USDA will release the first forecasts of this year’s corn and soybean crops on Aug. 12. Those forecasts are based on a large survey of producers and objective yield data gathered in the largest production states.
The first production forecasts are always important and much anticipated. Actual production can deviate substantially from the August forecasts, but those forecasts provide important benchmarks for judging the eventual crop size. “They are starting points from which the market evaluates the impact of subsequent weather and crop developments. While always important, the August forecasts take on additional importance this year,” says Darrel Good, agricultural economist, University of Illinois.
This year’s corn crop size has important price implications for two reasons. First, inventories of old crop corn at the beginning of the 2010/2011 marketing year are expected to be relatively small. USDA’s June stocks estimate created some uncertainty about the size of the 2009 crop, the rate of domestic consumption, and prospects for year ending stocks, Good notes. Still, those stocks are likely to be less than 1.5 billion bushels, or about 11 percent of projected consumption.
Second, it appears that there will be strong demand for U.S. corn during the 2010/2011 marketing year. Domestically, ethanol production is expected to continue to expand. “At a minimum, growth will be in line with the mandated levels of biofuels production,” Good says. “Growth beyond that will depend on the fate of the blenders tax credit that expires at the end of 2010 and on the Environmental Protection Agency’s decision about increasing the blend rate.” Global wheat prospects are turning bleak, and that may boost export demand for U.S. corn. Wheat crops in Canada, Russia, and Kazakhstan are all suffering. Although current wheat stocks are large, smaller crops this year and the resulting higher prices of wheat could impact corn and other feedgrains. Exports may get a further boost if China needs to import more corn, Good adds.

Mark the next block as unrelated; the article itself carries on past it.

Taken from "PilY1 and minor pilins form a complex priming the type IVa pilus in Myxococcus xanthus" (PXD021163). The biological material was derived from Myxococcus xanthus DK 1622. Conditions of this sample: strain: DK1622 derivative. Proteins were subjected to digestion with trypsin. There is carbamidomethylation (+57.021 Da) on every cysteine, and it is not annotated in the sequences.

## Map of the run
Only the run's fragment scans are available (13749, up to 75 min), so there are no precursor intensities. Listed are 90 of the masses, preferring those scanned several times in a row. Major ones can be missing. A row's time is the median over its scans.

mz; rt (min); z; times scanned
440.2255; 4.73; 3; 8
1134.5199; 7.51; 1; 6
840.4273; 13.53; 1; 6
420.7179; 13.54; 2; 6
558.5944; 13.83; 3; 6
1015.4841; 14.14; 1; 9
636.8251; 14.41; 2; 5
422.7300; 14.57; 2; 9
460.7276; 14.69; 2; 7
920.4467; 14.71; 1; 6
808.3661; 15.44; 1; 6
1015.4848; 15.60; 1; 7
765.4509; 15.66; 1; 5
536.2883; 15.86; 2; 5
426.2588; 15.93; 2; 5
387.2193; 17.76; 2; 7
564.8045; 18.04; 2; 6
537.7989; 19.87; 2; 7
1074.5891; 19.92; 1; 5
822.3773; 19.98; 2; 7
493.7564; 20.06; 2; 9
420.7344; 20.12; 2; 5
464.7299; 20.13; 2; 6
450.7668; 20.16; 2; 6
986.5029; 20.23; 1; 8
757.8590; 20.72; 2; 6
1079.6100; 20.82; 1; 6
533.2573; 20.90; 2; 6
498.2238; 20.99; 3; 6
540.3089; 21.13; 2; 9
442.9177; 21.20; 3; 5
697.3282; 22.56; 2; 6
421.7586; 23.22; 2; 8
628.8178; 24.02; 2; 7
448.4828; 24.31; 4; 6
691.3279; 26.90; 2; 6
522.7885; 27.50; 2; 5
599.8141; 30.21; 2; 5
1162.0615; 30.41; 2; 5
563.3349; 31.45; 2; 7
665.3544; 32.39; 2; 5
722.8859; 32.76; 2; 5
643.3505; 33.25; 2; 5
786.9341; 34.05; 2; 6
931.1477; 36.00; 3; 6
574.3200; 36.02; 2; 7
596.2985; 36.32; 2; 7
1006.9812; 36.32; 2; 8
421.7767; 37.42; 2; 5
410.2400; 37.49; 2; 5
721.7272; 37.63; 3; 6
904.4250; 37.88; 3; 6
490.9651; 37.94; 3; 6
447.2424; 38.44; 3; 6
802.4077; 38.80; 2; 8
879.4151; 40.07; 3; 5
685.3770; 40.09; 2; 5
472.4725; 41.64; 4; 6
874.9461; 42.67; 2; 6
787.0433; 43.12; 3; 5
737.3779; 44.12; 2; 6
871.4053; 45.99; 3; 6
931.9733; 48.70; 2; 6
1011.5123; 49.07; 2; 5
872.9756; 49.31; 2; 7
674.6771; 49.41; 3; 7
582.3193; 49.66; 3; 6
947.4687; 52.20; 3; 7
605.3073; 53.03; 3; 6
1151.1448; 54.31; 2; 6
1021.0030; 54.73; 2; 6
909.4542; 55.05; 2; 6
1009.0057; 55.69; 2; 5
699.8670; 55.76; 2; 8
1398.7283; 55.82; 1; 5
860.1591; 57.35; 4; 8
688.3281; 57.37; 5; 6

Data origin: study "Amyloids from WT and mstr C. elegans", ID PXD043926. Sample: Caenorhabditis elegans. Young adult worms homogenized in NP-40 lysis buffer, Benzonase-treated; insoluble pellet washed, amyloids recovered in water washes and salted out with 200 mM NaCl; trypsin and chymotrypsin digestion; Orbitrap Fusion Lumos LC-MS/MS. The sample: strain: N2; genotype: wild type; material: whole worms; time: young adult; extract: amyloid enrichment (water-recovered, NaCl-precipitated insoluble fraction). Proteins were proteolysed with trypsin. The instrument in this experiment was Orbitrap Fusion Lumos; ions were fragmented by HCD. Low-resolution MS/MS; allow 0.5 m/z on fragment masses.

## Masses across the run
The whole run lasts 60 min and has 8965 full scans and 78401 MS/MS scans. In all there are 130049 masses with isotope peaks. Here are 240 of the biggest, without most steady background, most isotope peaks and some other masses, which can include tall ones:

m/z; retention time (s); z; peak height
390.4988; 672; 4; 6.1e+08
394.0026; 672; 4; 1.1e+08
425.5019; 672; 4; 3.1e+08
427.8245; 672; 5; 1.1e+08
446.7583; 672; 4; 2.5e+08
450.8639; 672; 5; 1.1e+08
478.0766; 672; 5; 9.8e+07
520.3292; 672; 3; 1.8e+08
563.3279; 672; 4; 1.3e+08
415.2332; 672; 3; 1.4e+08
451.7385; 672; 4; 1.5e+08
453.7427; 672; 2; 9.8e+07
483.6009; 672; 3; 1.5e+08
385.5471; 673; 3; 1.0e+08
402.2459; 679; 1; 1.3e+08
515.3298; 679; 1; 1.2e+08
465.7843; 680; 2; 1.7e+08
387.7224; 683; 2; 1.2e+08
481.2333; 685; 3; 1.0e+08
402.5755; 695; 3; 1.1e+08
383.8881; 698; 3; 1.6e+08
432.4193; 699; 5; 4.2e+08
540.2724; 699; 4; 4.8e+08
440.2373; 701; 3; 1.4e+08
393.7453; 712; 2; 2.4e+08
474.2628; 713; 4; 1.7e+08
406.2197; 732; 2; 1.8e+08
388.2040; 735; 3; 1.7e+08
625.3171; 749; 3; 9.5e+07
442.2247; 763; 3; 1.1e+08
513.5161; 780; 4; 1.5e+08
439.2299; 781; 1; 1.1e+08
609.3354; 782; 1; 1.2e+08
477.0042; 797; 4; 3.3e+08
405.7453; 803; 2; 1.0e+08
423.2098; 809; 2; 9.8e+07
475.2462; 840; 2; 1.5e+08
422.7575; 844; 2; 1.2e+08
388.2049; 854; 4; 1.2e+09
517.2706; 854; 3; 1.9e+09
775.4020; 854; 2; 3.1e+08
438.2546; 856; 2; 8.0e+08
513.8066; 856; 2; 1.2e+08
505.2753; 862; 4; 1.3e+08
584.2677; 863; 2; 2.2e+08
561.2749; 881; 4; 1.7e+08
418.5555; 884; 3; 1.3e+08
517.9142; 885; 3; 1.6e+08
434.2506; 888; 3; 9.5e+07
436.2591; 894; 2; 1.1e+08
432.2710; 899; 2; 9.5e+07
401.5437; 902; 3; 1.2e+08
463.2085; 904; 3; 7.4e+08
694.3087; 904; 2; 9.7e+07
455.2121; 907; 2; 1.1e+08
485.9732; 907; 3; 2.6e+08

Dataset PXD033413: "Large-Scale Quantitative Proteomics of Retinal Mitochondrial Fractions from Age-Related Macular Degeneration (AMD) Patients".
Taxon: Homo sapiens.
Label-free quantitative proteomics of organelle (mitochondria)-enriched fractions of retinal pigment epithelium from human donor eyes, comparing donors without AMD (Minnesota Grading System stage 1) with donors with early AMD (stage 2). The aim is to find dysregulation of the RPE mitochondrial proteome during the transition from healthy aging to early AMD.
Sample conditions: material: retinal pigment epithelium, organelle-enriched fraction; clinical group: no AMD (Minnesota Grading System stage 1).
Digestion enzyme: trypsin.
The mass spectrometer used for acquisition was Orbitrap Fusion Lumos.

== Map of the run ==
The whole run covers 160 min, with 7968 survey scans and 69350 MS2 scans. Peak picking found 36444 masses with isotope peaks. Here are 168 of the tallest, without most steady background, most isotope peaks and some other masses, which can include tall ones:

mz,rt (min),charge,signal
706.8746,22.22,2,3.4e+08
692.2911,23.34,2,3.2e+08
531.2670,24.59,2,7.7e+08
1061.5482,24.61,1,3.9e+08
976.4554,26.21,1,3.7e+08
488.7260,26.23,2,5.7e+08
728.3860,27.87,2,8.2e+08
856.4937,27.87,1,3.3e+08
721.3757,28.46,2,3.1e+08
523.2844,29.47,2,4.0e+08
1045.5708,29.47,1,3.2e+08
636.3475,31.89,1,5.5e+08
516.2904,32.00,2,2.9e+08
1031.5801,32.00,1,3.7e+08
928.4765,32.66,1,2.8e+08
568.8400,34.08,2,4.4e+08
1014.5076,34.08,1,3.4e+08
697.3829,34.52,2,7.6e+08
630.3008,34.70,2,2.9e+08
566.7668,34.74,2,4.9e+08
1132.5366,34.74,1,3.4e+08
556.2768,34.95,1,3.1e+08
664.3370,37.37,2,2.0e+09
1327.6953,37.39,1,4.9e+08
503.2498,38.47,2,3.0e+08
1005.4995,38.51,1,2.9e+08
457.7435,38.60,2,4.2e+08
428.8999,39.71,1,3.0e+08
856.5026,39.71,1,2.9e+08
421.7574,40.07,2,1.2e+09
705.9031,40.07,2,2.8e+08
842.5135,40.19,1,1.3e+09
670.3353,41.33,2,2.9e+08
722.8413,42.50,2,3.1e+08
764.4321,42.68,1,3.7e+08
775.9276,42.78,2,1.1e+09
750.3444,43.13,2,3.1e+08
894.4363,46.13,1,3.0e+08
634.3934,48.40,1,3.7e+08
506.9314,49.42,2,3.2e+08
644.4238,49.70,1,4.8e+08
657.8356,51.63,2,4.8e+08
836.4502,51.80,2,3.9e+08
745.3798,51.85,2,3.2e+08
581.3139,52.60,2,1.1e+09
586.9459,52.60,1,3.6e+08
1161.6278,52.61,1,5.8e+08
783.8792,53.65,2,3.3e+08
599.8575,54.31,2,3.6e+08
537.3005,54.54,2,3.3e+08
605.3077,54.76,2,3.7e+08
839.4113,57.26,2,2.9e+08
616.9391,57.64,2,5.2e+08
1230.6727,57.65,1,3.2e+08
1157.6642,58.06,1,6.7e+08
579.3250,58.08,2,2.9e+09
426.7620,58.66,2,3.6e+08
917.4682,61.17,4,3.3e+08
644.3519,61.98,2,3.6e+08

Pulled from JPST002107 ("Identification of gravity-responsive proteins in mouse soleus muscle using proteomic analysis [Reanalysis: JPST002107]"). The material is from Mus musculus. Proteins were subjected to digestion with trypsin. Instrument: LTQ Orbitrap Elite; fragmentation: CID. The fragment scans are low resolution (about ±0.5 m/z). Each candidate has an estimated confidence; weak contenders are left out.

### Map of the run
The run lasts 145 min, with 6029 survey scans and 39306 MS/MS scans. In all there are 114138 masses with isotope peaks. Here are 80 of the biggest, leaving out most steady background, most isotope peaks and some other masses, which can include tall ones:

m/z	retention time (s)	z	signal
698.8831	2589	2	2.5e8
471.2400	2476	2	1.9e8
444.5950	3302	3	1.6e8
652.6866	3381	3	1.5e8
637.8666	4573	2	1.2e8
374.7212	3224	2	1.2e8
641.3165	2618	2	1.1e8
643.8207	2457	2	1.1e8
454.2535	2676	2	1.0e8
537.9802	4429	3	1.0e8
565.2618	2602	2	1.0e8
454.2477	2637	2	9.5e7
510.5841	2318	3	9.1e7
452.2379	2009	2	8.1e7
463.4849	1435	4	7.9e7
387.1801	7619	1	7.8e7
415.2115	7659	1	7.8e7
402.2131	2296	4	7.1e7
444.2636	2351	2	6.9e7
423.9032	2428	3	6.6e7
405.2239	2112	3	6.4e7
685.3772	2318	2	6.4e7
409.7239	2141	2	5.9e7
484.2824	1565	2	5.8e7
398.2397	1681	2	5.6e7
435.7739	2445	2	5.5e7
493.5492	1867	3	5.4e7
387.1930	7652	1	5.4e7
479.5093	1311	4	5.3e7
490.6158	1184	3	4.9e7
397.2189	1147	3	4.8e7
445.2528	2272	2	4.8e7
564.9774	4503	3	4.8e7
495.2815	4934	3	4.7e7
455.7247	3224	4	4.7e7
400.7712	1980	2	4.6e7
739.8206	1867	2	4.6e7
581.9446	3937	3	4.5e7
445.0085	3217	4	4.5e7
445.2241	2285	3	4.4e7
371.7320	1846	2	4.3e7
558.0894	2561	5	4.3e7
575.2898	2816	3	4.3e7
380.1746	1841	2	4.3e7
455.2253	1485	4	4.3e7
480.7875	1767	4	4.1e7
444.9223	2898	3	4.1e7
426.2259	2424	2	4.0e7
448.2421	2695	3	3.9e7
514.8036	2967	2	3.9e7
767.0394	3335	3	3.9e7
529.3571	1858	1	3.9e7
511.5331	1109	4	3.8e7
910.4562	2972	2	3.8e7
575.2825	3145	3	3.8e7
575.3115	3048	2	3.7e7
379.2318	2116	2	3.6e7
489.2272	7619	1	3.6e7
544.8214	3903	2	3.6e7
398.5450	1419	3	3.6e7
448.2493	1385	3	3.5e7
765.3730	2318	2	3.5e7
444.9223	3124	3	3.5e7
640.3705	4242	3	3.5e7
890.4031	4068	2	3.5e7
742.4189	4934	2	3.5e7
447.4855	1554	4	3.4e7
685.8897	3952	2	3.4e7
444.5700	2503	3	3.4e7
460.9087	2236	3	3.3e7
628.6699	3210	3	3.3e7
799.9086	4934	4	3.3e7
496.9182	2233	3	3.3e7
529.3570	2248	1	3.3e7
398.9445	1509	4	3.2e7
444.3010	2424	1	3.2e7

For soybeans, the size of the 2010 U.S. crop may have slightly less importance than the size of the corn crop. Stocks at the beginning of the 2010/2011 marketing year will be small, currently forecast at 175 million bushels or 5 percent of projected consumption, Good points out. “There would be opportunity for South American producers to adjust their planting decisions to the likely size of the U.S. crop,” he adds. ”Still, price might need to adjust, at least in the short run, to motivate either an increase or decrease in area planted in South America.”
Yield expectations of the 2010 crops range widely, particularly for corn. “Private firms that tend to be most closely followed have projections in the 166- to 167- bushel range, well above the record yield of 164.7 bushels last year,” Good notes. There are few, if any, forecasts below 160 bushels. “Our expectations for 2010 average yields are guided by yield models that reflect the impact of trend, planting date, growing season weather in Iowa, Illinois, and Indiana, and U.S. crop condition ratings.” The details of model specification and forecasting procedures were reported last year. Those models have been updated to include 2009 results.
University of Illinois’ forecast for the 2010 average corn yield is based on crop condition ratings as of Aug. 1, weather through July, and equal chances that August weather will replicate that of each of the past 50 years. The result is a forecast of 158.1 bushels per acre. “Unlike last year when the crop yielded better than it looked because of very favorable summer weather (cool and wet), our analysis suggests that the 2010 yield will be lower than implied by crop condition ratings alone.” Good says. “The expected shortfall is due to excessive June precipitation and above average summer temperature.”
For soybeans, the model points to a 2010 U.S. average yield of 43.7 bushels, very near the record 44 bushels of last year. That forecast is within the range of expectations being reported.
While the yield models performed well in 2009, Good emphasizes that the models do not capture all of the factors that influence yield and that actual August weather is yet to be determined. “The result is that the models have relatively large forecast errors so that confidence in the specific forecasts is limited. Still, the results suggest that the final 2010 yield estimate for corn could be below current market expectations,” he says.
Source: University of Illinois